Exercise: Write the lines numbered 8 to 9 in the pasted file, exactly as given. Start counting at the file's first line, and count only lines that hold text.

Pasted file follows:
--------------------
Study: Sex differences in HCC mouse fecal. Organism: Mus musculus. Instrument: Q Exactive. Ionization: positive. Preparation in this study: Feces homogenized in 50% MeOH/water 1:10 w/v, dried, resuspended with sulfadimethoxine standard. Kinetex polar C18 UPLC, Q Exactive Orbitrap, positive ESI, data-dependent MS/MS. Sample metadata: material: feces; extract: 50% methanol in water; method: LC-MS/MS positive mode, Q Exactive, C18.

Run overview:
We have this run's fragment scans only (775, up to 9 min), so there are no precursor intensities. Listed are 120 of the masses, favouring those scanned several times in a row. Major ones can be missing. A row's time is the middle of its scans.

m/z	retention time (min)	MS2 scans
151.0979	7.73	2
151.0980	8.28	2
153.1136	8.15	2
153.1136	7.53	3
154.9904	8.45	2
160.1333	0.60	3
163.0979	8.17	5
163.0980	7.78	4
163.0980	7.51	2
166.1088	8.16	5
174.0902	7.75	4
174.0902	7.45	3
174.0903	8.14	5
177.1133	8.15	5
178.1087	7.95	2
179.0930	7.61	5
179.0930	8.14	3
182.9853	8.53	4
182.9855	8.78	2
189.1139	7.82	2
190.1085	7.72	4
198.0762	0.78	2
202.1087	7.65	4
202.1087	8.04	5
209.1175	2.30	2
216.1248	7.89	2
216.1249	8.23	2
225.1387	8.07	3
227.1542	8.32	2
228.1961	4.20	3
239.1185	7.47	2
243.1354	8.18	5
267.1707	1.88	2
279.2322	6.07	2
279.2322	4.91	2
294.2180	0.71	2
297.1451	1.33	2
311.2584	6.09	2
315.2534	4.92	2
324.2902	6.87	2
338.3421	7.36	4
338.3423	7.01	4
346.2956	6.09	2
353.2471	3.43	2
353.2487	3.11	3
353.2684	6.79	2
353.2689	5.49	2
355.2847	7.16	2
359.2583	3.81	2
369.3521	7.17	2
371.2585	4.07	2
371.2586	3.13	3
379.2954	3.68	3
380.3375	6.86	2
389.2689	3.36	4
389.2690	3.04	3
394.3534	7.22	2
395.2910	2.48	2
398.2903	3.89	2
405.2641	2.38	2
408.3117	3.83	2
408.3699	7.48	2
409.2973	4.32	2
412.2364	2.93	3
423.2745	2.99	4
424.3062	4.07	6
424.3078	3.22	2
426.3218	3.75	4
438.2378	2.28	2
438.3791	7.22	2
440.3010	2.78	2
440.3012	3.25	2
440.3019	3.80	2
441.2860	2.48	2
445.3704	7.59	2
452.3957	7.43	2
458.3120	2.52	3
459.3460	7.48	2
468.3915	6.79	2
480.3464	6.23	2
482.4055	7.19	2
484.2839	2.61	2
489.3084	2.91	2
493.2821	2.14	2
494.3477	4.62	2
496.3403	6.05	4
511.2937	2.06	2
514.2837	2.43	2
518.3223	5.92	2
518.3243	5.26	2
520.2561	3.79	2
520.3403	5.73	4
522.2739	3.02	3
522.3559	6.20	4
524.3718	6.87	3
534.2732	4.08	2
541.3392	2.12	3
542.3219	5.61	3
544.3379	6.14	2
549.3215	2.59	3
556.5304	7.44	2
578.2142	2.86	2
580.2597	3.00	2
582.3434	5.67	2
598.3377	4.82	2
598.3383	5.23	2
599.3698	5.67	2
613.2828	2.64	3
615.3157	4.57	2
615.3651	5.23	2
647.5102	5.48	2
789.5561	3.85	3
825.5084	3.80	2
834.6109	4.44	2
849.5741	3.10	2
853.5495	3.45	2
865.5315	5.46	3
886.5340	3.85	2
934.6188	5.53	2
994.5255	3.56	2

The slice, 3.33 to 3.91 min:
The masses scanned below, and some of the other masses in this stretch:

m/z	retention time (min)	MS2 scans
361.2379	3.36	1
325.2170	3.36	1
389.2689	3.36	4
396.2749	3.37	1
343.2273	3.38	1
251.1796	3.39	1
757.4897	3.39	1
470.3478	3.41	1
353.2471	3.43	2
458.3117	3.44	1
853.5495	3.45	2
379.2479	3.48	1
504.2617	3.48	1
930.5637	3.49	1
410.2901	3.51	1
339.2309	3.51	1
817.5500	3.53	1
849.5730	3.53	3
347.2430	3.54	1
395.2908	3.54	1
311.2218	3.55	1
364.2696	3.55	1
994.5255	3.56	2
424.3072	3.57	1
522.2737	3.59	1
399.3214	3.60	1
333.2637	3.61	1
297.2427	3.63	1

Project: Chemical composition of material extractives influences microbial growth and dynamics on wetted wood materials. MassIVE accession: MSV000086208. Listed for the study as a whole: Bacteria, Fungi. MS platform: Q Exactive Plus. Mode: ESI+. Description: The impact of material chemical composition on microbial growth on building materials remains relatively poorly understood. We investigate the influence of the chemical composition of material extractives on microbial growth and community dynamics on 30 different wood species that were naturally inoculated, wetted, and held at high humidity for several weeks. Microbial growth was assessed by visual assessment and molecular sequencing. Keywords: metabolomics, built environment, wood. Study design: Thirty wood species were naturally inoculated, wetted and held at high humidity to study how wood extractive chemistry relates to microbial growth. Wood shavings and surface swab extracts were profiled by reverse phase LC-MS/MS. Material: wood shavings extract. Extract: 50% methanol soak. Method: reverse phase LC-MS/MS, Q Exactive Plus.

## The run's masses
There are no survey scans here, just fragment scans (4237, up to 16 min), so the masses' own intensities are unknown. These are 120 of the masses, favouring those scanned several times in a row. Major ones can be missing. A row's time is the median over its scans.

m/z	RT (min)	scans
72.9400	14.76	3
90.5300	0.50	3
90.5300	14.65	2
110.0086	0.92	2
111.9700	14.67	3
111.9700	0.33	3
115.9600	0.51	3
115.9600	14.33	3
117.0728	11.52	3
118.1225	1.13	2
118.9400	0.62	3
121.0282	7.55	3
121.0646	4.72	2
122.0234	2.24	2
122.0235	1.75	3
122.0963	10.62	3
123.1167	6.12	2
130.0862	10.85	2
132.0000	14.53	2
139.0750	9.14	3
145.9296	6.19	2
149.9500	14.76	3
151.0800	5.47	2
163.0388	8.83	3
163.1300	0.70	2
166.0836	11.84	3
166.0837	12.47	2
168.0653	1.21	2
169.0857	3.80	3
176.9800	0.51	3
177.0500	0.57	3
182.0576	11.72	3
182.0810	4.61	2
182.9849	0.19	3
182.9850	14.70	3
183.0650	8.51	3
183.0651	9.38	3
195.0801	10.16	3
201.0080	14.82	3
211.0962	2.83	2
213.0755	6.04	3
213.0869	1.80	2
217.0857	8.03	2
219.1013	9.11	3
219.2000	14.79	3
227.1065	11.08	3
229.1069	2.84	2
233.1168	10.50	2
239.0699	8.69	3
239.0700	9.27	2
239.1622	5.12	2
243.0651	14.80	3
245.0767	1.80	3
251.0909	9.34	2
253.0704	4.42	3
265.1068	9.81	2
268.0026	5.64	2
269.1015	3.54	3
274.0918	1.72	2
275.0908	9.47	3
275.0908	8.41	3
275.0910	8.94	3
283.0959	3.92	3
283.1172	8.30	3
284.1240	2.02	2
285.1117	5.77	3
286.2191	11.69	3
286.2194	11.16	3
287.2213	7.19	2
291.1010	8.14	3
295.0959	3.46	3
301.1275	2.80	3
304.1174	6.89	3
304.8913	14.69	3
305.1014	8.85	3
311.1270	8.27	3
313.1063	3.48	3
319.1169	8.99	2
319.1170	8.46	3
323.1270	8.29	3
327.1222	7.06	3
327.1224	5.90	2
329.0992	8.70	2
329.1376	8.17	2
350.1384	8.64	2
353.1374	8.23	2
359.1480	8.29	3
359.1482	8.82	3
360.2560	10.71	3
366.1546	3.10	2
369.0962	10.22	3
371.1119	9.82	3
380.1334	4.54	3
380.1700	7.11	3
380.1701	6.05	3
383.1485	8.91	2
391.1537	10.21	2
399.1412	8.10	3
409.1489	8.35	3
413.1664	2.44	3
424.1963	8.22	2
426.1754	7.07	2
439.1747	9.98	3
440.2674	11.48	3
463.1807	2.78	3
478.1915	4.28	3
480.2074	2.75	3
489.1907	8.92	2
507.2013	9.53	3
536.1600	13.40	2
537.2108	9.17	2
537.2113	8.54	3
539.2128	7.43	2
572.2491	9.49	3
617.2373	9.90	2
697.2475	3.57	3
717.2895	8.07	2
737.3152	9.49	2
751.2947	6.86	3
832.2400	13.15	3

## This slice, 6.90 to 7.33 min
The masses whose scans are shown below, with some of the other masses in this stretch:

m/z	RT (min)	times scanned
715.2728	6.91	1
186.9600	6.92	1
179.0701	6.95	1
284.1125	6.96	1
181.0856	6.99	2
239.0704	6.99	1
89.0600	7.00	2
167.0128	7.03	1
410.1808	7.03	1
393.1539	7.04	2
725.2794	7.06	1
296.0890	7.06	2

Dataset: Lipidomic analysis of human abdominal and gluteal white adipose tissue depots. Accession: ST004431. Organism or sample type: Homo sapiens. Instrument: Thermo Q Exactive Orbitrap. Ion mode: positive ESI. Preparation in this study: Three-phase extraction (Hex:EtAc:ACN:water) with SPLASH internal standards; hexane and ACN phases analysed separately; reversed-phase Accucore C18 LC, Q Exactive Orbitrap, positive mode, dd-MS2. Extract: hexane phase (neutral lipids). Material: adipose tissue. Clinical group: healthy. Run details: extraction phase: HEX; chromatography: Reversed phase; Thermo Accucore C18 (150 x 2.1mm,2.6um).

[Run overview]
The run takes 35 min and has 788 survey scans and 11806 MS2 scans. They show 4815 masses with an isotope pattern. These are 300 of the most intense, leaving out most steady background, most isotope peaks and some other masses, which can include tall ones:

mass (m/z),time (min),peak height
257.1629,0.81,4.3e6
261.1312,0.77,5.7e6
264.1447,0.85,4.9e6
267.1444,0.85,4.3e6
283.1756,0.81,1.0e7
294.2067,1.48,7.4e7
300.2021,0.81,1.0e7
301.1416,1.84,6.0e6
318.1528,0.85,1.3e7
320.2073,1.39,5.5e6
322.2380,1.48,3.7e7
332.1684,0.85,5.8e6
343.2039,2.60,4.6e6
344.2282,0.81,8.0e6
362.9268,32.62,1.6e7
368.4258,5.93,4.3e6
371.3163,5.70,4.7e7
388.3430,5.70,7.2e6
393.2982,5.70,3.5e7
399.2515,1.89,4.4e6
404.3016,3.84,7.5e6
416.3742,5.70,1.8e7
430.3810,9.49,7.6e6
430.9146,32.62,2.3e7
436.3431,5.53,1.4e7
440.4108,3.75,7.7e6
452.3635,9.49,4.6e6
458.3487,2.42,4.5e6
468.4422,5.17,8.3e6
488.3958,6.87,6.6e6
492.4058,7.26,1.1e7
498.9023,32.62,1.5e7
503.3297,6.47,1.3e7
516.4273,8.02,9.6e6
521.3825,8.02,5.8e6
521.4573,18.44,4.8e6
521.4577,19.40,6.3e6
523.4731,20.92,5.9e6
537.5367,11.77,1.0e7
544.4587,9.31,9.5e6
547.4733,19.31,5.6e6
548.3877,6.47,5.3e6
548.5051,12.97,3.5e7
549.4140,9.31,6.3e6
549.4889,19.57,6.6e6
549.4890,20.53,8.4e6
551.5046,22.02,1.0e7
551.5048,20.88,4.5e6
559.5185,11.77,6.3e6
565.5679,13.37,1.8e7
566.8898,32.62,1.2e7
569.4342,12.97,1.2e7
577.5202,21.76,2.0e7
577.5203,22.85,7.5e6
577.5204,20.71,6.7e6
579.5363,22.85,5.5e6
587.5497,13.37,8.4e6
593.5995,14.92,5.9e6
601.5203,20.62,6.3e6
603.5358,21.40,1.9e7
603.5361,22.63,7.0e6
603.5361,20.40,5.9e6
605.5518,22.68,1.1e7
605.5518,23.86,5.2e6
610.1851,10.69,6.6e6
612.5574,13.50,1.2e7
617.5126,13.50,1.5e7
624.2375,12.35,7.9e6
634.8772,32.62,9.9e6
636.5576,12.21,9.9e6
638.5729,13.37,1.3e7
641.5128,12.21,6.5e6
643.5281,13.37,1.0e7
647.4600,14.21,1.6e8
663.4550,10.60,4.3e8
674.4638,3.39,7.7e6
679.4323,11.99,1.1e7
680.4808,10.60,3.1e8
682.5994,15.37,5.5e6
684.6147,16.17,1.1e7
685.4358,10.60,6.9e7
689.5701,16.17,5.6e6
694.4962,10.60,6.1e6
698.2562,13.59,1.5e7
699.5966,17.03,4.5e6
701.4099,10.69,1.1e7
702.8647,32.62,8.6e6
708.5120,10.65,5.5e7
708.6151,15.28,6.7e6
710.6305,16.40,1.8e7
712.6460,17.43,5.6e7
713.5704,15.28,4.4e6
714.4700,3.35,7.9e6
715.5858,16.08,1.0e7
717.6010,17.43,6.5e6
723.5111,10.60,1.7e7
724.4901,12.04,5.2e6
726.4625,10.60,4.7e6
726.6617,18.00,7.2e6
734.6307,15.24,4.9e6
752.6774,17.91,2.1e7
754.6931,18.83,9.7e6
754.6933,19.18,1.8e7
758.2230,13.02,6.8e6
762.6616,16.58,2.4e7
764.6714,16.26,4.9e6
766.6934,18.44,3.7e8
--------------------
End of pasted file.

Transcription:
153.1136	7.53	3
154.9904	8.45	2